- Musicans like Kent Ueland team up with visual artists, poets and more at the Round.
Wearing white coveralls, the image of an airplane embellishing the back, Isaac Grambo grabs the microphone. Known in Spokane for his role in reviving the spoken word poetry scene, Grambo hasn't painted since 2008 and is so nervous that he keeps dropping his brush.
"When Mark Anderson contacted me, my one condition was that I got to talk," says Grambo.
Last October, Karli Ingersoll, who owns the Bartlett with her husband, teamed up with Anderson, a local poet, to bring the Round to Spokane. The monthly multimedia performance has its roots in Seattle and now has incarnations in a number of cities, including Portland; Lebanon, Pennsylvania; Austin, Texas, and now, Spokane.
Three songwriters and a spoken word poet alternate performing while a visual artist creates a piece of art live in front of the audience. The songwriters banter onstage and collaborate by adding harmonies, guitar, harmonica to other performers' pieces. The spoken word artist introduces her poems with humble charm. But until tonight, the visual artist has never taken the mic.
It's just like Grambo to be the first painter to do so, says Anderson. He had never thought to ask the visual artist to let the audience into his process, but imagines that the custom will continue, a tangible example of the mark each artist leaves on the Round.
This Saturday, Oct. 24, marks the beginning of the Bartlett's second year hosting the Round. Both Anderson and Ingersoll will be performing, along with featured musician Courtney Marie Andrews as well as Kent Ueland and John Merrell.
"One of my favorite things is to be someone's first experience with a medium," says Anderson. "[The Round] challenges you to be engaging in a different way, because your audience isn't just there for poetry."
- Courtney Marie Andrews
For Ingersoll, that's what makes the Round worth mentioning. Audience members may be poetry enthusiasts or music fanatics, but they all come together at the Round to experience different art forms.
"It's a really communal event; it feels like you're in a living room," says Ingersoll.
When choosing artists for the Round, Ingersoll tries to get one performer confirmed, then brainstorms ideas for second and third musicians, based on that performer.
"Sometimes I think about contrast. If the artist is kind of folky or has a pretty or sweet type of aesthetic to their music, I think of what would complement or contrast that, because you could go either way," she says. "Sometimes I like to throw in someone with an opposite personality, just to see what happens."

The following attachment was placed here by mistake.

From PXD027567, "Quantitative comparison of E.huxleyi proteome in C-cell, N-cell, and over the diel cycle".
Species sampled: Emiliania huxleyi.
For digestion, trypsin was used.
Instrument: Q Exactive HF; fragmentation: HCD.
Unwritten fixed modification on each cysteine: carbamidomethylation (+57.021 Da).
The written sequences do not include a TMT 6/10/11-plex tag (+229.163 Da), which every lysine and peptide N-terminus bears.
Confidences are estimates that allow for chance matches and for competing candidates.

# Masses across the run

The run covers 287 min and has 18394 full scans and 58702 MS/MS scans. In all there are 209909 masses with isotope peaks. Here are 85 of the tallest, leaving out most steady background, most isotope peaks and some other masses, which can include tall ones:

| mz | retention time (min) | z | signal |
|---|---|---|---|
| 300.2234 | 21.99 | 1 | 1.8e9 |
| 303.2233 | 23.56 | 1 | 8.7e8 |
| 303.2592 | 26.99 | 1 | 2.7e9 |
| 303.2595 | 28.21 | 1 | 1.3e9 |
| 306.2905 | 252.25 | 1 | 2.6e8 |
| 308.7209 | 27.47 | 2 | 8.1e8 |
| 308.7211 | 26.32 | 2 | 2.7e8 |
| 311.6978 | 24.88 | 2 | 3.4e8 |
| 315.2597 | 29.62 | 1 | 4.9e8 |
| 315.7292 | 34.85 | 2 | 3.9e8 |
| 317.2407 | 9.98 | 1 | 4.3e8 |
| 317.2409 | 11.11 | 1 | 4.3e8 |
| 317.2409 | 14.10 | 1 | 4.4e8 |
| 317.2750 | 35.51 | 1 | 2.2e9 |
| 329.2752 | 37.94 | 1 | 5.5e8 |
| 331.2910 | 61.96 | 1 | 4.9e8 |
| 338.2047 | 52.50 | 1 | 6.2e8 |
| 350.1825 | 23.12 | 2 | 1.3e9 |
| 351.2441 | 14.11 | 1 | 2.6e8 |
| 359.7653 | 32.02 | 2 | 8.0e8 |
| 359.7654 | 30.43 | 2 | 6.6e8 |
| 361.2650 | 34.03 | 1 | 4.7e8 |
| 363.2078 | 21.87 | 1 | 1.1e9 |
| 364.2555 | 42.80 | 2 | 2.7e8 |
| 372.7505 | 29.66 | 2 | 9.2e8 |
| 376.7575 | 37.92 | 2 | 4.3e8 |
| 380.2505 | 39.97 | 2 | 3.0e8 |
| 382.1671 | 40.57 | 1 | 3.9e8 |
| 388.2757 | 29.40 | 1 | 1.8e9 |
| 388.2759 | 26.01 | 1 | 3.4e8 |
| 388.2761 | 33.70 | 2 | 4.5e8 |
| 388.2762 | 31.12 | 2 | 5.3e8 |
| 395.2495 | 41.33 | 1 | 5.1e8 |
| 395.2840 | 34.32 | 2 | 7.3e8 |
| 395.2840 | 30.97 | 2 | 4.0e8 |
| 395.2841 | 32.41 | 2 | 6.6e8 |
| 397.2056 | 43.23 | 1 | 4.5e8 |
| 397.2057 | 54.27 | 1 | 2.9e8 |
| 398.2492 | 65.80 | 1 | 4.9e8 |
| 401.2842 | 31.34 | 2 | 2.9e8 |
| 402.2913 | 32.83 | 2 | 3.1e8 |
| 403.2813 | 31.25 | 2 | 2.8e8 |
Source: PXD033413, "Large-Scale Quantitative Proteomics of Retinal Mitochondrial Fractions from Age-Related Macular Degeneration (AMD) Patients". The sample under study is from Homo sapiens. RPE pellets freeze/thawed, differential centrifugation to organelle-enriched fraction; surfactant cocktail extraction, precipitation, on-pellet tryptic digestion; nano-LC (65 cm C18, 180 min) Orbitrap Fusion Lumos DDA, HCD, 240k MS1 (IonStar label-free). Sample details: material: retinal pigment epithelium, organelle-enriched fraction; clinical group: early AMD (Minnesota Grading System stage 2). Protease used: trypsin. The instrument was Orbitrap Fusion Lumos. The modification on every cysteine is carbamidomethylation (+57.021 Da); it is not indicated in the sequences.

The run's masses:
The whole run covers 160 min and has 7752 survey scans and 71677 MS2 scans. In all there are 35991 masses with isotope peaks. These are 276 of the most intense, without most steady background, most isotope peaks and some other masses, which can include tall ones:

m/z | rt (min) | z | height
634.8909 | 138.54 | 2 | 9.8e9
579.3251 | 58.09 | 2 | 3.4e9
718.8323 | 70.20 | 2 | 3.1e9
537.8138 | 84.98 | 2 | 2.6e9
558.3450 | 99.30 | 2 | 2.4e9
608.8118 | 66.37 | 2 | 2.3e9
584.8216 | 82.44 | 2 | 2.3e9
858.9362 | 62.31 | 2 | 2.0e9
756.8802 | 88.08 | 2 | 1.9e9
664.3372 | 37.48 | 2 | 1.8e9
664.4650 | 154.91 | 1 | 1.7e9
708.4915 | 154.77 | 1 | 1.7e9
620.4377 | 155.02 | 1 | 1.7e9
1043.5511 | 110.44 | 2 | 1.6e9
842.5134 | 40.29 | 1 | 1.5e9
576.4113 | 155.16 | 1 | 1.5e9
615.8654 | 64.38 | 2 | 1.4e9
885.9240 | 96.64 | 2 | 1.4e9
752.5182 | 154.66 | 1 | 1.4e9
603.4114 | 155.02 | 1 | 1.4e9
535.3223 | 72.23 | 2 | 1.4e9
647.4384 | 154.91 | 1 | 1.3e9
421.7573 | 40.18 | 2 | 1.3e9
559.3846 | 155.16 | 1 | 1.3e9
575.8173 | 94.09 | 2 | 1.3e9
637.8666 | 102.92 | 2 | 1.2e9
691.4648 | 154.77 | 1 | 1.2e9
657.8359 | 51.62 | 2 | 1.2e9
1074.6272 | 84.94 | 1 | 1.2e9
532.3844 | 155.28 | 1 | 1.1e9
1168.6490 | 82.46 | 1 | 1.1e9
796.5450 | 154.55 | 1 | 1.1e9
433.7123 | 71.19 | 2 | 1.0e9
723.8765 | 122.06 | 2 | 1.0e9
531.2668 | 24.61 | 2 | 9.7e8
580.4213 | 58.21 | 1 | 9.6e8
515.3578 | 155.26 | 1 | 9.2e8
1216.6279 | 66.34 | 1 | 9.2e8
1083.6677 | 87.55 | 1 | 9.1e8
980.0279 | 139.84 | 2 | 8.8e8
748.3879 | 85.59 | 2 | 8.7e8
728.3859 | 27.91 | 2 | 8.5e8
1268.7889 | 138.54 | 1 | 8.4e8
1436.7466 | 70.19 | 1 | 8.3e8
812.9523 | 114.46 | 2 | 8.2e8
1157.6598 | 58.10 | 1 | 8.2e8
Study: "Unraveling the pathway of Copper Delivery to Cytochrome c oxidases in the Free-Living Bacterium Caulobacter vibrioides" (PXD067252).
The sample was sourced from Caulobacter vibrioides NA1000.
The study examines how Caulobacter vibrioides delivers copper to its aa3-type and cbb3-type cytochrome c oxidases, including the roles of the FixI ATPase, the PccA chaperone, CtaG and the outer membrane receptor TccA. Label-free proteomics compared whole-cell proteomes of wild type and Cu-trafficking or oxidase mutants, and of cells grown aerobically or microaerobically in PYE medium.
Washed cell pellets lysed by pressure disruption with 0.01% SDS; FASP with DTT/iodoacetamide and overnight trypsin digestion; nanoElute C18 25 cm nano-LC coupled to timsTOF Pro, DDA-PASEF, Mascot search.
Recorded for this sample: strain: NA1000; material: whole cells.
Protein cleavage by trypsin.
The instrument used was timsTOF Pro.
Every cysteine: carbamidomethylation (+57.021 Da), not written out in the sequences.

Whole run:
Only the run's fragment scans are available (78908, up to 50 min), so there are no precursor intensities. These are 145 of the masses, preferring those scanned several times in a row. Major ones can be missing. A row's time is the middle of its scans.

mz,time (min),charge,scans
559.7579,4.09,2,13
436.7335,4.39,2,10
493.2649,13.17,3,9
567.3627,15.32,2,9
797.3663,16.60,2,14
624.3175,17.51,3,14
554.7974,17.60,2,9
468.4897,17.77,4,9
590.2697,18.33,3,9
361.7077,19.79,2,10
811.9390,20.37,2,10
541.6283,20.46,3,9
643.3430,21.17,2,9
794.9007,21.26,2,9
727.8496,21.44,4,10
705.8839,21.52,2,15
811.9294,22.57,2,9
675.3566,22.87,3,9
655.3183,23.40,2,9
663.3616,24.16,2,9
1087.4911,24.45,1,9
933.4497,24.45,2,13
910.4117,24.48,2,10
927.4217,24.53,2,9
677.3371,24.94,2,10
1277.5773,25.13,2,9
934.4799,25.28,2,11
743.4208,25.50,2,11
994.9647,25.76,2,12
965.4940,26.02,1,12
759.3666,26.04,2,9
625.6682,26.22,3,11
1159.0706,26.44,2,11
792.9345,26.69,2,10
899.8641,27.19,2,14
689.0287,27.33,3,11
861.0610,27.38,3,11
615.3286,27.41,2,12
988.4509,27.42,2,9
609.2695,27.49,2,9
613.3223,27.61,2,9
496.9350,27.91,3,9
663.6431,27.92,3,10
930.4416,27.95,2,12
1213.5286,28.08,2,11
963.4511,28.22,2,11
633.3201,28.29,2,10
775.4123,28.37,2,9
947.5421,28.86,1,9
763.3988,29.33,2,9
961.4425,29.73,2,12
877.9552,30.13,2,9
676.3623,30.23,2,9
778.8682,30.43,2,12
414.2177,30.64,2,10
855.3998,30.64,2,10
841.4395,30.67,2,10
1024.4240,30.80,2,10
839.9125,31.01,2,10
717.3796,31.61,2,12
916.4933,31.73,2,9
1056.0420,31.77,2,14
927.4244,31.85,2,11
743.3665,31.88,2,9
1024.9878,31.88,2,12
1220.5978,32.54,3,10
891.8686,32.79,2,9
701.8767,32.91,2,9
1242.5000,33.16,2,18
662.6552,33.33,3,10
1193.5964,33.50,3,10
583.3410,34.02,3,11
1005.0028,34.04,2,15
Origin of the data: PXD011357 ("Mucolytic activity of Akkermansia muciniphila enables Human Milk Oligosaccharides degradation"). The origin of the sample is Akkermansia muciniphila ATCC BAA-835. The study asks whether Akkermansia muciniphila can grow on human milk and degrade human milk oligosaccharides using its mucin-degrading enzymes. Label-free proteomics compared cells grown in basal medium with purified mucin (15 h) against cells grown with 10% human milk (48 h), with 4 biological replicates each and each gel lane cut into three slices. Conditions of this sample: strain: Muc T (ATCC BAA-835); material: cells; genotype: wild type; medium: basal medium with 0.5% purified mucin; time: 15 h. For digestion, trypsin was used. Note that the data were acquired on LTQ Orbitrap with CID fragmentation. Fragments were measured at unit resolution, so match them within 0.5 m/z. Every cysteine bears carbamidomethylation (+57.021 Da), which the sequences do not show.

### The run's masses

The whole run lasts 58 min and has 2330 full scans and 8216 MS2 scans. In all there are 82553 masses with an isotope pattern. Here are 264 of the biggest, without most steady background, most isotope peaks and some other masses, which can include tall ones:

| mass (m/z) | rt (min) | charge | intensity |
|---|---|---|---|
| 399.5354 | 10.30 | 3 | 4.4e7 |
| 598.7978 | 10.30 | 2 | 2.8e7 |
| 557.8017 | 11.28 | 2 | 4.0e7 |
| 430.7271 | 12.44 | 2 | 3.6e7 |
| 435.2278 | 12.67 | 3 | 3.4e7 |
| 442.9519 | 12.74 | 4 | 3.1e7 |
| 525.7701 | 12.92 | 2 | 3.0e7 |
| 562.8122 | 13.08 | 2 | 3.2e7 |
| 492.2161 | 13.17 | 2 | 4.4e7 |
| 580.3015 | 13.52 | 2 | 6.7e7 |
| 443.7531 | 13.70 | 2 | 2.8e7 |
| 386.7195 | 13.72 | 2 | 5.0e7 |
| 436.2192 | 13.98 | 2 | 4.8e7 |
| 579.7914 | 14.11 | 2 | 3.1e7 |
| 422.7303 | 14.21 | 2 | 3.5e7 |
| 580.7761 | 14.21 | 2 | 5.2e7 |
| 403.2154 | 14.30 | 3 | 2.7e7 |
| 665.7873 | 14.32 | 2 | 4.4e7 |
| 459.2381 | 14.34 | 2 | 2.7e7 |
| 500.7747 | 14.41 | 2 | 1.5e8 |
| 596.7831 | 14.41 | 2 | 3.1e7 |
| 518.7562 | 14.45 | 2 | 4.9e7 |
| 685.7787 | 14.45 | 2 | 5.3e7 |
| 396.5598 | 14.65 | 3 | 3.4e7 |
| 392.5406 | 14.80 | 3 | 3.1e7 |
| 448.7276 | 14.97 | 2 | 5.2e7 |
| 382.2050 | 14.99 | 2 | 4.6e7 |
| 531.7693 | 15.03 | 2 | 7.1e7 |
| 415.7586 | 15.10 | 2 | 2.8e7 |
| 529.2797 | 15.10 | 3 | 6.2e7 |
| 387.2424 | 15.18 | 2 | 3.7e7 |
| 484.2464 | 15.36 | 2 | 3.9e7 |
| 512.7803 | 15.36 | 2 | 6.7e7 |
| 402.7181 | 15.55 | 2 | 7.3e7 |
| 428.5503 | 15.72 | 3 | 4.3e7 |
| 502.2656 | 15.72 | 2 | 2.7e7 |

For both Ingersoll and Anderson, the interaction between the artists is the best part of the Round; as Ingersoll says, it's the only time that interaction will ever exist.
Anderson recalls a moment of collaboration between songwriter Cami Bradley and Portland poet Doc Luben. Bradley had finished a song that connected to a personal theme of Luben's, which he hadn't mentioned beforehand. He chose a poem inspired by her song, and at the end she improvised by playing the chords of her song to accompany his poem.
"It's definitely a show for the curious, because you get a little taste of a lot of things," says Anderson.
As the Round continues into its second year, Ingersoll hopes to see the audience continue to grow in order to pay the artists more, and be able to bring in bigger artists:
"I think if it continues to be well supported, it just shows that people are searching out art experiences. Each time we put the lineup out, several of the artists are not super well-known. They have to come in trusting that it's going to be something worth their time, and it already shows that people are open and trusting of that." ♦
The Round No. 12 • Sat, Oct. 24, at 8 pm • $8/$10 day of • The Bartlett • 228 W. Sprague • thebartlettspokane.com • 747-2174